Beets, or beetroots, are also known by their scientific name Beta Vularis. Beets can be cooked in a variety of ways, including pickling, canning, and roasted as well as being eaten fresh.
In the 1740’s the sugar beet was discovered in Upper Silesia (now known as Poland), and it was being used to produce sugar to add to other foods. Napoleon Bonaparte endorsed the growing and processing of sugar beets when he announced an embargo with the British in 1813. The Forage beet, or Manglewertzle, is known as “root beet”, and for a time this beet was left in the ground for sheep and other farm animals to uproot and consume, especially during the winter season.
Beets Boost Athletic Performance Boosters
According to a study conducted by the Sport and Health Sciences Department of Exeter University in the United Kingdom, 10 healthy men consumed 70, 140 or 280 millileters of concentrated beetroot, and results showed that plasma increased in a dose-dependant manner. These changes were mainly significant at 2 to 3 hour intervals after consumption. Professor Andy Jones states that consuming an amount of dietary nitrate makes a difference to its impact on the body. Due to the high nitrate content in beets oxygen consumption in people participating in athletic activities decreased by 3%.
Beets Lowers Blood Pressure
Simply drinking 1 glass of beetroot juice can make a difference in how many trips you take to the doctor to check on your blood pressure. According to a study which monitored subjects within hours of drinking it, beetroot juice was found to lower systolic blood pressure by an average of 4 to 5 points. Another study had 24 hypertensive subjects aged 25 to 68 divided into 2 groups. These groups consumed either raw beet juice or cooked beet juice for 2 weeks, and results showed that the raw beet juice had greater anihypertensive effects. High-sensitivity C-reactive protein (hs-CRP) and tumor necrosis factor alpha (TNF-a) were significantly lower and flow-mediated dilation (FMD) was significantly higher after raw beet juice consumption.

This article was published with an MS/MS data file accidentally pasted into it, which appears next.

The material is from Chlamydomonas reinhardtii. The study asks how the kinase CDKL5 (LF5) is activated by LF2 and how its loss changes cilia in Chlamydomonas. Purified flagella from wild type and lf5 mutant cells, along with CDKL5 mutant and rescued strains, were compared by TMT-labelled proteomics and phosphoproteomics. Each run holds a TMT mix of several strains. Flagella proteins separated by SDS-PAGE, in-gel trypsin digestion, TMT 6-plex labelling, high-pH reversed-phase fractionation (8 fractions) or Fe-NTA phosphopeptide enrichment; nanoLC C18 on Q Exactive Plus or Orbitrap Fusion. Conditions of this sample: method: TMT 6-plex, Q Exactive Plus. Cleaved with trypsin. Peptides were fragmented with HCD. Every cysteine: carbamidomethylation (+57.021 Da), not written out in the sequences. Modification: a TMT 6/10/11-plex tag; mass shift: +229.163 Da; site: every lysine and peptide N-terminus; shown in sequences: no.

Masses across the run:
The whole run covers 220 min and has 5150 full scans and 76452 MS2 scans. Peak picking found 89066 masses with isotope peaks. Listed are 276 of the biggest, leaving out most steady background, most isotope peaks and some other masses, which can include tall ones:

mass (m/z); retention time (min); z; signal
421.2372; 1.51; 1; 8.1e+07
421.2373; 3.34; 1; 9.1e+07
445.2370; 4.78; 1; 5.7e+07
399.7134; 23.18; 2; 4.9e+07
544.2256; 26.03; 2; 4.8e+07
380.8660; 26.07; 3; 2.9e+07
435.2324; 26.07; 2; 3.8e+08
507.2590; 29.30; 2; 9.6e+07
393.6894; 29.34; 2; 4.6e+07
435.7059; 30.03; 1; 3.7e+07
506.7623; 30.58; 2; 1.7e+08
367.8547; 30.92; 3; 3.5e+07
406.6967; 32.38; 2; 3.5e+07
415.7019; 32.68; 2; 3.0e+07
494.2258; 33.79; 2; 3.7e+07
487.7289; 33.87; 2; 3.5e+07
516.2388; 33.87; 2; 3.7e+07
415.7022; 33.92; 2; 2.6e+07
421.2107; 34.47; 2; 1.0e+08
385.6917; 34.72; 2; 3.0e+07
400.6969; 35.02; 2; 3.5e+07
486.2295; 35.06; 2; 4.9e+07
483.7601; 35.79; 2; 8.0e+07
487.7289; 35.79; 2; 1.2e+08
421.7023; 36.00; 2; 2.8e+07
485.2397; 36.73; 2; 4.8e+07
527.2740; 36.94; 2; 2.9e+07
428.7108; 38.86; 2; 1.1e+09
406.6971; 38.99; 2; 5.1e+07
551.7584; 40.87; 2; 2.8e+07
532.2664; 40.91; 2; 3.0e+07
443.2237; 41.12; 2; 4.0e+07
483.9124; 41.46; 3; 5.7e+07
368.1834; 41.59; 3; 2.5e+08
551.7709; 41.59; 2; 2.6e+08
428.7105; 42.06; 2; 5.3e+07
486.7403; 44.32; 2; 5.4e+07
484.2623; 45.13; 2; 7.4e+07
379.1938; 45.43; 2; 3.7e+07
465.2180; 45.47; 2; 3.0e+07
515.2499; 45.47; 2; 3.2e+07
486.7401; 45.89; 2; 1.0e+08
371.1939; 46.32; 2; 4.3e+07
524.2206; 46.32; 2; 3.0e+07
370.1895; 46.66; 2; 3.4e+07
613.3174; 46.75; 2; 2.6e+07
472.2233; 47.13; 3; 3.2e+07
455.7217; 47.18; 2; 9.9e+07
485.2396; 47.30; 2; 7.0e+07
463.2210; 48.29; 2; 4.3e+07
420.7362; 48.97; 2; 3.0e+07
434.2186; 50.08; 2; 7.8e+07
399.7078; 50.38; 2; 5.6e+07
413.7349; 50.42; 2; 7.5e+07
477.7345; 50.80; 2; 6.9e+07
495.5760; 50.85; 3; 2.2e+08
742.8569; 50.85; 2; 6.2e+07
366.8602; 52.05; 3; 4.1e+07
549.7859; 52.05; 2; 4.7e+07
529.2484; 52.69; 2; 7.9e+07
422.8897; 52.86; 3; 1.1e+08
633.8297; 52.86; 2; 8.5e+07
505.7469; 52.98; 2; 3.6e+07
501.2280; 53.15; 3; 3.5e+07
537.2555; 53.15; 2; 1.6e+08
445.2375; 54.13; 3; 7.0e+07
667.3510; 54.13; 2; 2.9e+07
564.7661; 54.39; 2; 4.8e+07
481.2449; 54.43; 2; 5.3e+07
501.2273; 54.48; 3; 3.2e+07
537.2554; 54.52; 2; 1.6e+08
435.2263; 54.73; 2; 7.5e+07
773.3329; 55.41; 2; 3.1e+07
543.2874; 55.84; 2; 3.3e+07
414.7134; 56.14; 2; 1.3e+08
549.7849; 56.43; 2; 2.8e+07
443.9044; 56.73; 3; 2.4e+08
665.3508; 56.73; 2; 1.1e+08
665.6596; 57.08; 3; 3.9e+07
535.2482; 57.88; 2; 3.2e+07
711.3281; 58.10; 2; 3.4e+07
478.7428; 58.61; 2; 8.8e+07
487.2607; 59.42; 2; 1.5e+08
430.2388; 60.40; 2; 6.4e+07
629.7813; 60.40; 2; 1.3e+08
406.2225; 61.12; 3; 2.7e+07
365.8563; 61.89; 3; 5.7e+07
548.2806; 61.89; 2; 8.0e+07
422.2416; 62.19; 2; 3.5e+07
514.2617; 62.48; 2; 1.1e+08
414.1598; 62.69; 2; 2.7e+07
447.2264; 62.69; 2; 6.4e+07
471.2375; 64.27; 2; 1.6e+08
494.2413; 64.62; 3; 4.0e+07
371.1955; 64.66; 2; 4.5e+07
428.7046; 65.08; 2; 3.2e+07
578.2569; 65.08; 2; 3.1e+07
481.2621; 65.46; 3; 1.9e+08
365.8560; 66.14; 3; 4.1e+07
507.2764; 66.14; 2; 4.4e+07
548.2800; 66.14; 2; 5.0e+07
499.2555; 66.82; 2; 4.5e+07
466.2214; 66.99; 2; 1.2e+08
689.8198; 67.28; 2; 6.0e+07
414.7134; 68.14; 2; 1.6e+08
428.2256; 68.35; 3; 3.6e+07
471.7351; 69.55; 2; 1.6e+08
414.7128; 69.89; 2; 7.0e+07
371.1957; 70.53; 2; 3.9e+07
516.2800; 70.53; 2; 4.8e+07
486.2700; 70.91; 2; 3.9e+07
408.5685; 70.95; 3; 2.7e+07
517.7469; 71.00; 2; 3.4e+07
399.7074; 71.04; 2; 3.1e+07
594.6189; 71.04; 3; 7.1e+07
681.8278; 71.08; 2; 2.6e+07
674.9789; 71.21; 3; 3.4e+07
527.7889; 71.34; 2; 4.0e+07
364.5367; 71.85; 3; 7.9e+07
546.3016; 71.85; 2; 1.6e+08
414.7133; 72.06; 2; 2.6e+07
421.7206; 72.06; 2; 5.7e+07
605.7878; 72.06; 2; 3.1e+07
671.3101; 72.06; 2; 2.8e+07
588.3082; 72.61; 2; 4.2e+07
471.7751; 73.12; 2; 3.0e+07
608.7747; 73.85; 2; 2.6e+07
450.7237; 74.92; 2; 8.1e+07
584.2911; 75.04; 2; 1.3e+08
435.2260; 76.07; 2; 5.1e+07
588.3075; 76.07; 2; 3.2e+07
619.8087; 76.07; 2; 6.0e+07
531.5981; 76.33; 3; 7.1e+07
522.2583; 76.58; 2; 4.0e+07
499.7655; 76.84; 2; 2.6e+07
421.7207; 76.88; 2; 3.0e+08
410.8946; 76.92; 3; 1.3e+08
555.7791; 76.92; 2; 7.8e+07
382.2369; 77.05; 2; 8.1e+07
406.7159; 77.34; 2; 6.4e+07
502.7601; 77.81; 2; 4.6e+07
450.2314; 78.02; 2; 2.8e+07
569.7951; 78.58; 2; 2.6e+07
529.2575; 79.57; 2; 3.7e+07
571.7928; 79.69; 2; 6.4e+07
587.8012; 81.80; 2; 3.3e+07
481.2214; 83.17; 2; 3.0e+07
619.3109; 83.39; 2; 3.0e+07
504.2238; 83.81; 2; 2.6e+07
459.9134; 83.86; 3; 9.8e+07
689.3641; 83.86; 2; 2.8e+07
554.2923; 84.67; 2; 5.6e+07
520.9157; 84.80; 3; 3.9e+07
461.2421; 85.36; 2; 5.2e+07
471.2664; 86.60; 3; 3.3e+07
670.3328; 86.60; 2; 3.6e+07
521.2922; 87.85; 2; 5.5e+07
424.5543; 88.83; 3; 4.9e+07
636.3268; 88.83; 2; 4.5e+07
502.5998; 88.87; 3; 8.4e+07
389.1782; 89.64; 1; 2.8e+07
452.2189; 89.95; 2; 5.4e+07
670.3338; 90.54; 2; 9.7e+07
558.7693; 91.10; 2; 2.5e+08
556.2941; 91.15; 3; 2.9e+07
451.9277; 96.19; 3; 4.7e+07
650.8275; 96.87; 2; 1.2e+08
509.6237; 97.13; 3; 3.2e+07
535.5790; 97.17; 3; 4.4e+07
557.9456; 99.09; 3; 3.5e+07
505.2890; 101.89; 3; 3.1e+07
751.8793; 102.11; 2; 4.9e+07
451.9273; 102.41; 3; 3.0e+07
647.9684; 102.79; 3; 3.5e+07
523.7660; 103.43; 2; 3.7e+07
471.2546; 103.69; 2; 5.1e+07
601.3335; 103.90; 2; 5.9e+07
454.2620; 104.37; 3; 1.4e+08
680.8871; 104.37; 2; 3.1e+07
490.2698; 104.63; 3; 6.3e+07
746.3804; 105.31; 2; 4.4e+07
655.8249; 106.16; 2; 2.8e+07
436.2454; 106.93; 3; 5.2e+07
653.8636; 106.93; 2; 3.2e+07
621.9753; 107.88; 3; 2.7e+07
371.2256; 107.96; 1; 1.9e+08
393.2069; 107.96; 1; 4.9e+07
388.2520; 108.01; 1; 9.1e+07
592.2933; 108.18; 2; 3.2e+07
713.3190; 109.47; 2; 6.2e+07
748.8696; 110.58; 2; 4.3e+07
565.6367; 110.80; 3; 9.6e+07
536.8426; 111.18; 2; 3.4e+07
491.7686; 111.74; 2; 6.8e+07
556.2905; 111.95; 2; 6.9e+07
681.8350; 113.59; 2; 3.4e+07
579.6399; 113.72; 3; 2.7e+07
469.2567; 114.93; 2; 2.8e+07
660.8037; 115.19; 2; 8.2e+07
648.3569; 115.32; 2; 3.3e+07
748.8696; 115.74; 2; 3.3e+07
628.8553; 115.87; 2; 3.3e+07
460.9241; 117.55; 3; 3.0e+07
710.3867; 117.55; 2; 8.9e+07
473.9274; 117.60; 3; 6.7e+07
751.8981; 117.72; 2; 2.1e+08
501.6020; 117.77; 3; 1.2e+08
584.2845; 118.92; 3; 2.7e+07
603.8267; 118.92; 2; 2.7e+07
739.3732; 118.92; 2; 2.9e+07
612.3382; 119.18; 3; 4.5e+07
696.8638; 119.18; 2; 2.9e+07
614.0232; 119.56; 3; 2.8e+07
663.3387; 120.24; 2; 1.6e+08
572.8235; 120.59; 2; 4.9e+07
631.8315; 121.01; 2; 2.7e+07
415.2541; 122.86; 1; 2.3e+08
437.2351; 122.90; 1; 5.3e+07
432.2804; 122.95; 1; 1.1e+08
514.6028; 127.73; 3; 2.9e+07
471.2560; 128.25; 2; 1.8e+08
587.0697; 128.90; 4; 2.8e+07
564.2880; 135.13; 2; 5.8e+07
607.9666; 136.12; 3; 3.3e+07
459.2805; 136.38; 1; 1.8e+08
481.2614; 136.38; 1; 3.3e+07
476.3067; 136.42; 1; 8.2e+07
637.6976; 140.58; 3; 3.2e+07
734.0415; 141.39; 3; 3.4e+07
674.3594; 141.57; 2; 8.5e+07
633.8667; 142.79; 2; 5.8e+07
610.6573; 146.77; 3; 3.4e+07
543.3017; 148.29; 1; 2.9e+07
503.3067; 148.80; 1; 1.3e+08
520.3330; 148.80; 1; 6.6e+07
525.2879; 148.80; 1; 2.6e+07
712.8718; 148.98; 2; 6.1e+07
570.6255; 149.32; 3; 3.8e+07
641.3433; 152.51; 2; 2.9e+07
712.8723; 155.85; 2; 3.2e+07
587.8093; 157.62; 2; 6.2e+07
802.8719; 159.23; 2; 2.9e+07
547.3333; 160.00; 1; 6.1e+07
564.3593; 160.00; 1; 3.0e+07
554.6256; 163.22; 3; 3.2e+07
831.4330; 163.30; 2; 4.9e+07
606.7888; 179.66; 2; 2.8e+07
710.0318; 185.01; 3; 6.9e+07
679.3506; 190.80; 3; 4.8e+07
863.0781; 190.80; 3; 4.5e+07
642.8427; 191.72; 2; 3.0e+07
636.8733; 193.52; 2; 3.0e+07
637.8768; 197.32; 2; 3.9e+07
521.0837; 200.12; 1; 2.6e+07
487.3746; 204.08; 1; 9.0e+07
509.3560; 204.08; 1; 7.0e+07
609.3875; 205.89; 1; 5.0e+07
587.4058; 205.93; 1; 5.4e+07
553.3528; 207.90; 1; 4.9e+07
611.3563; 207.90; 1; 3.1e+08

Beets Help to Fight Off Cancer
Beets are also helpful for those who have cancer symptoms or have full-blown cancer. One study had a 76 year-old patient who was diagnosed with B-cell chronic lymphocytic leukemia (BCLL) consumed beetroot-carrot juice as a form of therapy along with conventional leukemia treatment. After 1 month and 15 days of administration results showed that there was an improved appetite, a sense of general sense of well-being and increased vigor daily activities. There was also a reduction in leukocytes and lymphocytes in the blood. The combination of a betanin/isobetanin concentrate has been found to have a preventive role against cancer. This concentrate has been found to act as a therapeutic anticancer compound.
Beets Are Packed Full of Antioxidants
Beets are very rich in antioxidants. One study analyzed and compared the contents of total phenolic (TP), total flavonoid (TF), total antioxidant capacities (TAC), and individual anthocyanin contents. This study states that home-processing techniques such as juicing, pureeing, pickling, boiling and oven-drying are all generally safe when it comes to beets. The highest recovery rate of TP and TAC was found in beet jam. Beetroot nutritional gel is also helpful for your skin because it contains high contents of bioaccessible dietary nitrate and antioxidants. Another study found that regular use of red beet products in diets may provide protection against certain oxidative stress-related disorders in humans.